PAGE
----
Plant leaves appear green from any angle, a pile of hematite appears red from any angle. This tells you that the spectral features do not change much with viewing geometry. The continuum removal does a similar but more sophisticated normalization. The band depth, shape, and position are basically constant with viewing geometry. Band depth will only change with the proportion of specular reflection added to the reflected light.

For surfaces and at wavelengths where multiple scattering dominates, that change in band depth is minimized. Ratioing two spectra with spectral features can cause spurious features in the ratio e. Clark and King, However, this ratio can be used to advantage. Consider two spectra, with an absorption edge, such as conduction bands in cinnabar Figure 9 , sulfur, or the chlorophyll-absorption edge in plants at 0. If one spectrum is shifted relative to the other and then the two ratioed, the resulting ratio has a residual feature that looks like either an absorption or emission feature depending on the direction of the shift and which spectrum is the numerator and which is the denominator.

An example residual caused by such shifts is shown in Figure This effect has recently been used to determine subtle shifts in the chlorophyll absorption edge in plants Clark et al. The intensity of the feature in the reflectance ratio is proportional to the amount of shift between the two spectra, and the shape of the ratio does not change if the shifts are small. Such sensitivity indicates the wavelength stability of a spectrometer must be very good for such analyses.

The ratio of two spectra, one slightly shifted from the other results in a spectral feature. The two shapes in this example are from different chlorophyll bands. Shifts as small as 0. The shape, type 1 profile is from the shifted spectra shown at the bottom of the figure, while the shape, type 2 is from shallower chlorophyll absorptions. Iron oxides, hydroxides, and sulfates are a special case for remote sensing because they are so ubiquitous. Several hematite reflectance spectra at different grain sizes are shown in Figure 27a.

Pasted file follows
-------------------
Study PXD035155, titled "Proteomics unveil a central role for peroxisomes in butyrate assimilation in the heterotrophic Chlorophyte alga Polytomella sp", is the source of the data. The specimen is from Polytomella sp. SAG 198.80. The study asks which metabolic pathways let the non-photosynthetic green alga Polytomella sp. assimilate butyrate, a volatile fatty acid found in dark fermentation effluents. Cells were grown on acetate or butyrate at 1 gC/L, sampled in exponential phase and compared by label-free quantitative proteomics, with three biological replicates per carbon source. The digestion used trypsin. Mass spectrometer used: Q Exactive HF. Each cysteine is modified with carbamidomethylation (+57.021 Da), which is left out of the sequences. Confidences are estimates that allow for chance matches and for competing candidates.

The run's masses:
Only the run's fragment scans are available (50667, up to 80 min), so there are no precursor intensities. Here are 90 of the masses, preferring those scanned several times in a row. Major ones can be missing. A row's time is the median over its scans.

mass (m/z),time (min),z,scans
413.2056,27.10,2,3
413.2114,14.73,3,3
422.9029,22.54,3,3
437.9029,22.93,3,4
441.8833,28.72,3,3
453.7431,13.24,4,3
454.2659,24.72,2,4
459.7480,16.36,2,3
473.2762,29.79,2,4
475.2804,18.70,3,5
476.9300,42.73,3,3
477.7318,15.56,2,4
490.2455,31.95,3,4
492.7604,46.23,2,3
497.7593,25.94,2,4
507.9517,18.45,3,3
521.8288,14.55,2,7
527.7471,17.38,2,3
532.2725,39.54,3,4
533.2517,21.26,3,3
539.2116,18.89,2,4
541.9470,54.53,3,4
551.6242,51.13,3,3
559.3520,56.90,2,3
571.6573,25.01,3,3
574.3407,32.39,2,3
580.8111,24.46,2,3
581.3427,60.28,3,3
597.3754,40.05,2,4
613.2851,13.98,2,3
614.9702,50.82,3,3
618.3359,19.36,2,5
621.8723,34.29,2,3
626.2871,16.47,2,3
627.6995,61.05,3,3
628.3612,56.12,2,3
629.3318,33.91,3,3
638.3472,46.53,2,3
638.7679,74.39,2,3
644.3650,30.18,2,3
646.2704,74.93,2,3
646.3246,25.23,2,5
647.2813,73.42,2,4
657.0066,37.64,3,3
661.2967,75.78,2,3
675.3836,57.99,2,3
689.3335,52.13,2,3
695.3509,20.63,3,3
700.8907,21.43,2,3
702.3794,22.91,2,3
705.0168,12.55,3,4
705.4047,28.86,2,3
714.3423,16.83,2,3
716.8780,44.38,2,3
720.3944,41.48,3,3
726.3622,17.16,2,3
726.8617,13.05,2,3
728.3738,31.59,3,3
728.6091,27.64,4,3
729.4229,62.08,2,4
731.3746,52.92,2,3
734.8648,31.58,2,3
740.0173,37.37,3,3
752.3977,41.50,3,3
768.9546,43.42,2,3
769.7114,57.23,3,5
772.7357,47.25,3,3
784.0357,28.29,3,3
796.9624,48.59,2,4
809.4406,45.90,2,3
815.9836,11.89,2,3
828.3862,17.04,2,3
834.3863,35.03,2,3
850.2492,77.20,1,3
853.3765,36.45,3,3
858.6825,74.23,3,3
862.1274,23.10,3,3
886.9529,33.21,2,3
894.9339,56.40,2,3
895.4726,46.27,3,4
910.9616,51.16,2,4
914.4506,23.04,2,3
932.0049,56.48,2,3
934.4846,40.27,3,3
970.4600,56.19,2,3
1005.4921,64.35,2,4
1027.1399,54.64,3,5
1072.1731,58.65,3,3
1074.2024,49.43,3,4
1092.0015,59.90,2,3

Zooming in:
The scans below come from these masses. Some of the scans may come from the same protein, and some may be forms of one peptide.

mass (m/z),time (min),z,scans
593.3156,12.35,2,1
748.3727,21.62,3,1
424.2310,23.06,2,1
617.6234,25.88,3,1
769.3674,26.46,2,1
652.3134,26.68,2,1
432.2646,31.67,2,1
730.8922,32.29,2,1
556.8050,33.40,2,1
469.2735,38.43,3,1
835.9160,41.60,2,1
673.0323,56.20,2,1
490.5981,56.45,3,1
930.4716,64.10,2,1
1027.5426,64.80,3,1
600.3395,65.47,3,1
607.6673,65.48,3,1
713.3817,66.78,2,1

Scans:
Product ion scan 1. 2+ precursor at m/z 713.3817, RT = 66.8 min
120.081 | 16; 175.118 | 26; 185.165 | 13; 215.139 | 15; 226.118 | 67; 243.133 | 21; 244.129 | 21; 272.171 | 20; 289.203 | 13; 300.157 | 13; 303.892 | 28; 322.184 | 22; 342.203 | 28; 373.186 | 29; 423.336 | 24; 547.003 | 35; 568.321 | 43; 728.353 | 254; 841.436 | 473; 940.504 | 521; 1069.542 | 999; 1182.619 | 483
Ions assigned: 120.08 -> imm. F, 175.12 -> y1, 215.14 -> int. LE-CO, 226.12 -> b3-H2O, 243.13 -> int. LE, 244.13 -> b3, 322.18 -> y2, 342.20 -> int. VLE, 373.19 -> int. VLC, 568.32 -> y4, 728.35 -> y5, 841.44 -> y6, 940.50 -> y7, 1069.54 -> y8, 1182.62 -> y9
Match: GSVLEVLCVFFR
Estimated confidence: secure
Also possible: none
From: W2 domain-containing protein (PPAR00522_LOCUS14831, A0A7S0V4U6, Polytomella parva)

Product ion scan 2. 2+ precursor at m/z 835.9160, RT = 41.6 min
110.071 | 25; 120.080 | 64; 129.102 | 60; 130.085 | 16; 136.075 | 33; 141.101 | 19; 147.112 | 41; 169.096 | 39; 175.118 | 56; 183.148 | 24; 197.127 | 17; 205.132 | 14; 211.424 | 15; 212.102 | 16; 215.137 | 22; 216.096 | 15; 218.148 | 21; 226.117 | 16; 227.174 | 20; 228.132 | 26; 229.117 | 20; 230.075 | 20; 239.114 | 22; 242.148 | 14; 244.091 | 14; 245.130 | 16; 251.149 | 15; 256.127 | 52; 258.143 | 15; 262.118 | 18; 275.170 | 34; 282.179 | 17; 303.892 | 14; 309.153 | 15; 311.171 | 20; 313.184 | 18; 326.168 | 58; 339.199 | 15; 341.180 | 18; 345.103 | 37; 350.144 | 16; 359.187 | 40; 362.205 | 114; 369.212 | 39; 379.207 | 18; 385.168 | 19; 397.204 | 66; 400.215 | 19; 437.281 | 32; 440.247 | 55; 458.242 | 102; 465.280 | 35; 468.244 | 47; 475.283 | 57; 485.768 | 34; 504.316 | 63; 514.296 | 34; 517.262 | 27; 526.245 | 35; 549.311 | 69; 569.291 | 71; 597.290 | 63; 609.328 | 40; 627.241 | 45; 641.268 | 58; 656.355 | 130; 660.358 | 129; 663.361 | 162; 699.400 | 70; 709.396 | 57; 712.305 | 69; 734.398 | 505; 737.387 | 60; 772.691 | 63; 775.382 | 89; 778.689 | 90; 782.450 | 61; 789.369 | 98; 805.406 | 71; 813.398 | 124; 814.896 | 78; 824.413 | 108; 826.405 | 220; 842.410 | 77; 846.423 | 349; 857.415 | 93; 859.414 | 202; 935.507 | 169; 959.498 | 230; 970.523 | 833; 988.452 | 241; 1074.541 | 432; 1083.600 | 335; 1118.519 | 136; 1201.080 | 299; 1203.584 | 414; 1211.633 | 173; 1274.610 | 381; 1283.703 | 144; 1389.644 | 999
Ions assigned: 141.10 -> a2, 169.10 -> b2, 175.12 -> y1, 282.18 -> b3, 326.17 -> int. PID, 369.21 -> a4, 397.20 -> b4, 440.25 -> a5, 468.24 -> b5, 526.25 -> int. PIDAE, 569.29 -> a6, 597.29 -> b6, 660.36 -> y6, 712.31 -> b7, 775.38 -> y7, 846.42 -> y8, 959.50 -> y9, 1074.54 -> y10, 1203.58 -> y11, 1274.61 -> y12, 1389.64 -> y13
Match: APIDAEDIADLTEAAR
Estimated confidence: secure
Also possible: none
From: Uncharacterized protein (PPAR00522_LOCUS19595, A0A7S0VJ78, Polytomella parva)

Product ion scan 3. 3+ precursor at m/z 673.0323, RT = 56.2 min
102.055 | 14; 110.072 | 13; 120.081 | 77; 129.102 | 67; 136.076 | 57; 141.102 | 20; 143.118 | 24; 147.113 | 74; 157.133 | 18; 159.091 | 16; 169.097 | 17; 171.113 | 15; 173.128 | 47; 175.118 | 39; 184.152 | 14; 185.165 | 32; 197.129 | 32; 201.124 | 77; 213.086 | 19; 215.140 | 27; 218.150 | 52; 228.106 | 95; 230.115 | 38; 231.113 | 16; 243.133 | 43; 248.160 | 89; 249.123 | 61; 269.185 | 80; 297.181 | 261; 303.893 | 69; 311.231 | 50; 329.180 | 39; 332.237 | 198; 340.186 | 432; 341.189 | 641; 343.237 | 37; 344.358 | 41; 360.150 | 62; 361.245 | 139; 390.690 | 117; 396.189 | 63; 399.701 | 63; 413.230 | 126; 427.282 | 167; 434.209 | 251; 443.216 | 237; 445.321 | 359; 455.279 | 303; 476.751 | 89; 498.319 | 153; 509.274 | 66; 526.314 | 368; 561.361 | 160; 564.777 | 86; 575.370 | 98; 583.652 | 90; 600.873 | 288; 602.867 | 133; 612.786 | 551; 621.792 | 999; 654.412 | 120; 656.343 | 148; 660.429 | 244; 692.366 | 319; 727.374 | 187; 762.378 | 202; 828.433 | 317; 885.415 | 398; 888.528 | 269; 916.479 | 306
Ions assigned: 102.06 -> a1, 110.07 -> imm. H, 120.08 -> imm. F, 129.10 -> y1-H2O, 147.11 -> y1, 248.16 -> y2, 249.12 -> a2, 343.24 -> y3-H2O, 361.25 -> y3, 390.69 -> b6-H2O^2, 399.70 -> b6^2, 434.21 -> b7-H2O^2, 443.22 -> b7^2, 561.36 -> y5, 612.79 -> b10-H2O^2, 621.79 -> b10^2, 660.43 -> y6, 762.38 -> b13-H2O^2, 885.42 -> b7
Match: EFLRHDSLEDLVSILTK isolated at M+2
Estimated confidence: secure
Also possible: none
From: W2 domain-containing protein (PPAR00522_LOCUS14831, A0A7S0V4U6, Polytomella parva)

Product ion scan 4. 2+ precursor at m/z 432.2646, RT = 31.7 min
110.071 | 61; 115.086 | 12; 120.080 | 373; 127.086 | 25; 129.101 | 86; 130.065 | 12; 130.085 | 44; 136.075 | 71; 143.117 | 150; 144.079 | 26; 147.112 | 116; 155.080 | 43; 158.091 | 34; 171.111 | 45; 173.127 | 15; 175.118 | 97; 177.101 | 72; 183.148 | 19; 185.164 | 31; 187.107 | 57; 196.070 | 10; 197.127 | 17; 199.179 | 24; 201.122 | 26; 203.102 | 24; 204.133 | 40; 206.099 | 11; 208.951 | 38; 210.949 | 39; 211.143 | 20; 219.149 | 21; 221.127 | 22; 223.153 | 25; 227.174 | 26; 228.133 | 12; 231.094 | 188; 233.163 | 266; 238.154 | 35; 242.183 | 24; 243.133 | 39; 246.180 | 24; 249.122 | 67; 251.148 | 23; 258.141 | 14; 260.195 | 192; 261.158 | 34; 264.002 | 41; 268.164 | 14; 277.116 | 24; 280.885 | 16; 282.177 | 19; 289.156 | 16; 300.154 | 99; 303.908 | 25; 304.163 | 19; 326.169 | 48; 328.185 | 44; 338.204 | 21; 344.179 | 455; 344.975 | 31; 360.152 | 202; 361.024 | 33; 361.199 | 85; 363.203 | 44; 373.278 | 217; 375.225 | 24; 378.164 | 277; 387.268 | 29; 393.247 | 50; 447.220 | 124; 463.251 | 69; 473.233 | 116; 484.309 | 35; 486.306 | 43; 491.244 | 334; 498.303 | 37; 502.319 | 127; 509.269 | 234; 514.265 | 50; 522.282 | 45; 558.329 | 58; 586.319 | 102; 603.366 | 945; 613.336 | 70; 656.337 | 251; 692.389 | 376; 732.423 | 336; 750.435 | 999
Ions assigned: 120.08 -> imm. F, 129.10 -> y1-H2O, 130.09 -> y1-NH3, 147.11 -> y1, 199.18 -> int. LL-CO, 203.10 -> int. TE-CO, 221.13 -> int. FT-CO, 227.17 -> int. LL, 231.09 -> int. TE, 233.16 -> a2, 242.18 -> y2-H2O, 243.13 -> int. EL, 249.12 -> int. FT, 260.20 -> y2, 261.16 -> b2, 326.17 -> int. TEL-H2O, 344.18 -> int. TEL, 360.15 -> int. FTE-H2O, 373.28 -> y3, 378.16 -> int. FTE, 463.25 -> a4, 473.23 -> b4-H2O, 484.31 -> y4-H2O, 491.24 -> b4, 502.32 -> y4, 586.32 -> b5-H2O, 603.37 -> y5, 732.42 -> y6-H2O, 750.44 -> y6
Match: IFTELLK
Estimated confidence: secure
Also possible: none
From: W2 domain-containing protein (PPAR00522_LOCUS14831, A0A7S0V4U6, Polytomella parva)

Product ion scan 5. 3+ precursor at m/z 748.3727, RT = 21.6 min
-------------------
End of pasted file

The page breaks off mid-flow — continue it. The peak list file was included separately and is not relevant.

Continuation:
Nanocrystalline hematite Morris et al. The iron absorption at 0. Absorptions in transmittance, as in the thin film case, are 2 times narrower in width see Clark and Roush, Larger grain sizes show increased saturation of the 0. Continuum removal and scaling the hematite absorption to similar depth shows the wide variety of band shapes and positions that can be found in nature Figure 27b. Figure 28a. Spectra of iron oxide, iron hydroxide, and iron sulfate spectra.

There are a whole suite of iron oxides, iron hydroxides, iron sulfates, etc. A few examples are shown in Figure 28a.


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Note that hematite has a narrower absorption at a slightly shorter wavelength than goethite. However, a coarse-grained hematite has a broader absorption, approaching the position and width of a fine-grained goethite or a thin-film goethite. Jarosite has a narrow absorption near 0. Jarosite, an iron sulfate, has a diagnostic absorption at 2. However, this feature is weaker than the electronic absorptions in the visible and is often masked by clay or alunite jarosite often occurs in hydrothermal deposits with alunite.

The features near 1. Ferrihydrite is an amorphous iron oxide, and its spectrum appears very similar to the orange precipitate, an amorphous iron hydroxide, obtained downstream from the Summitville, Colorado mine King et al. However, if we remove the continuum and compare the positions and shapes of the bands Figure 28b , we can see they are indeed different. Figure 28b. The spectra are offset for clarity. Note the shift in the band center between the two spectra despite the similarities in Figure 28a. As discussed above, there are many iron-bearing minerals and amorphous materials with similar but distinct absorption bands.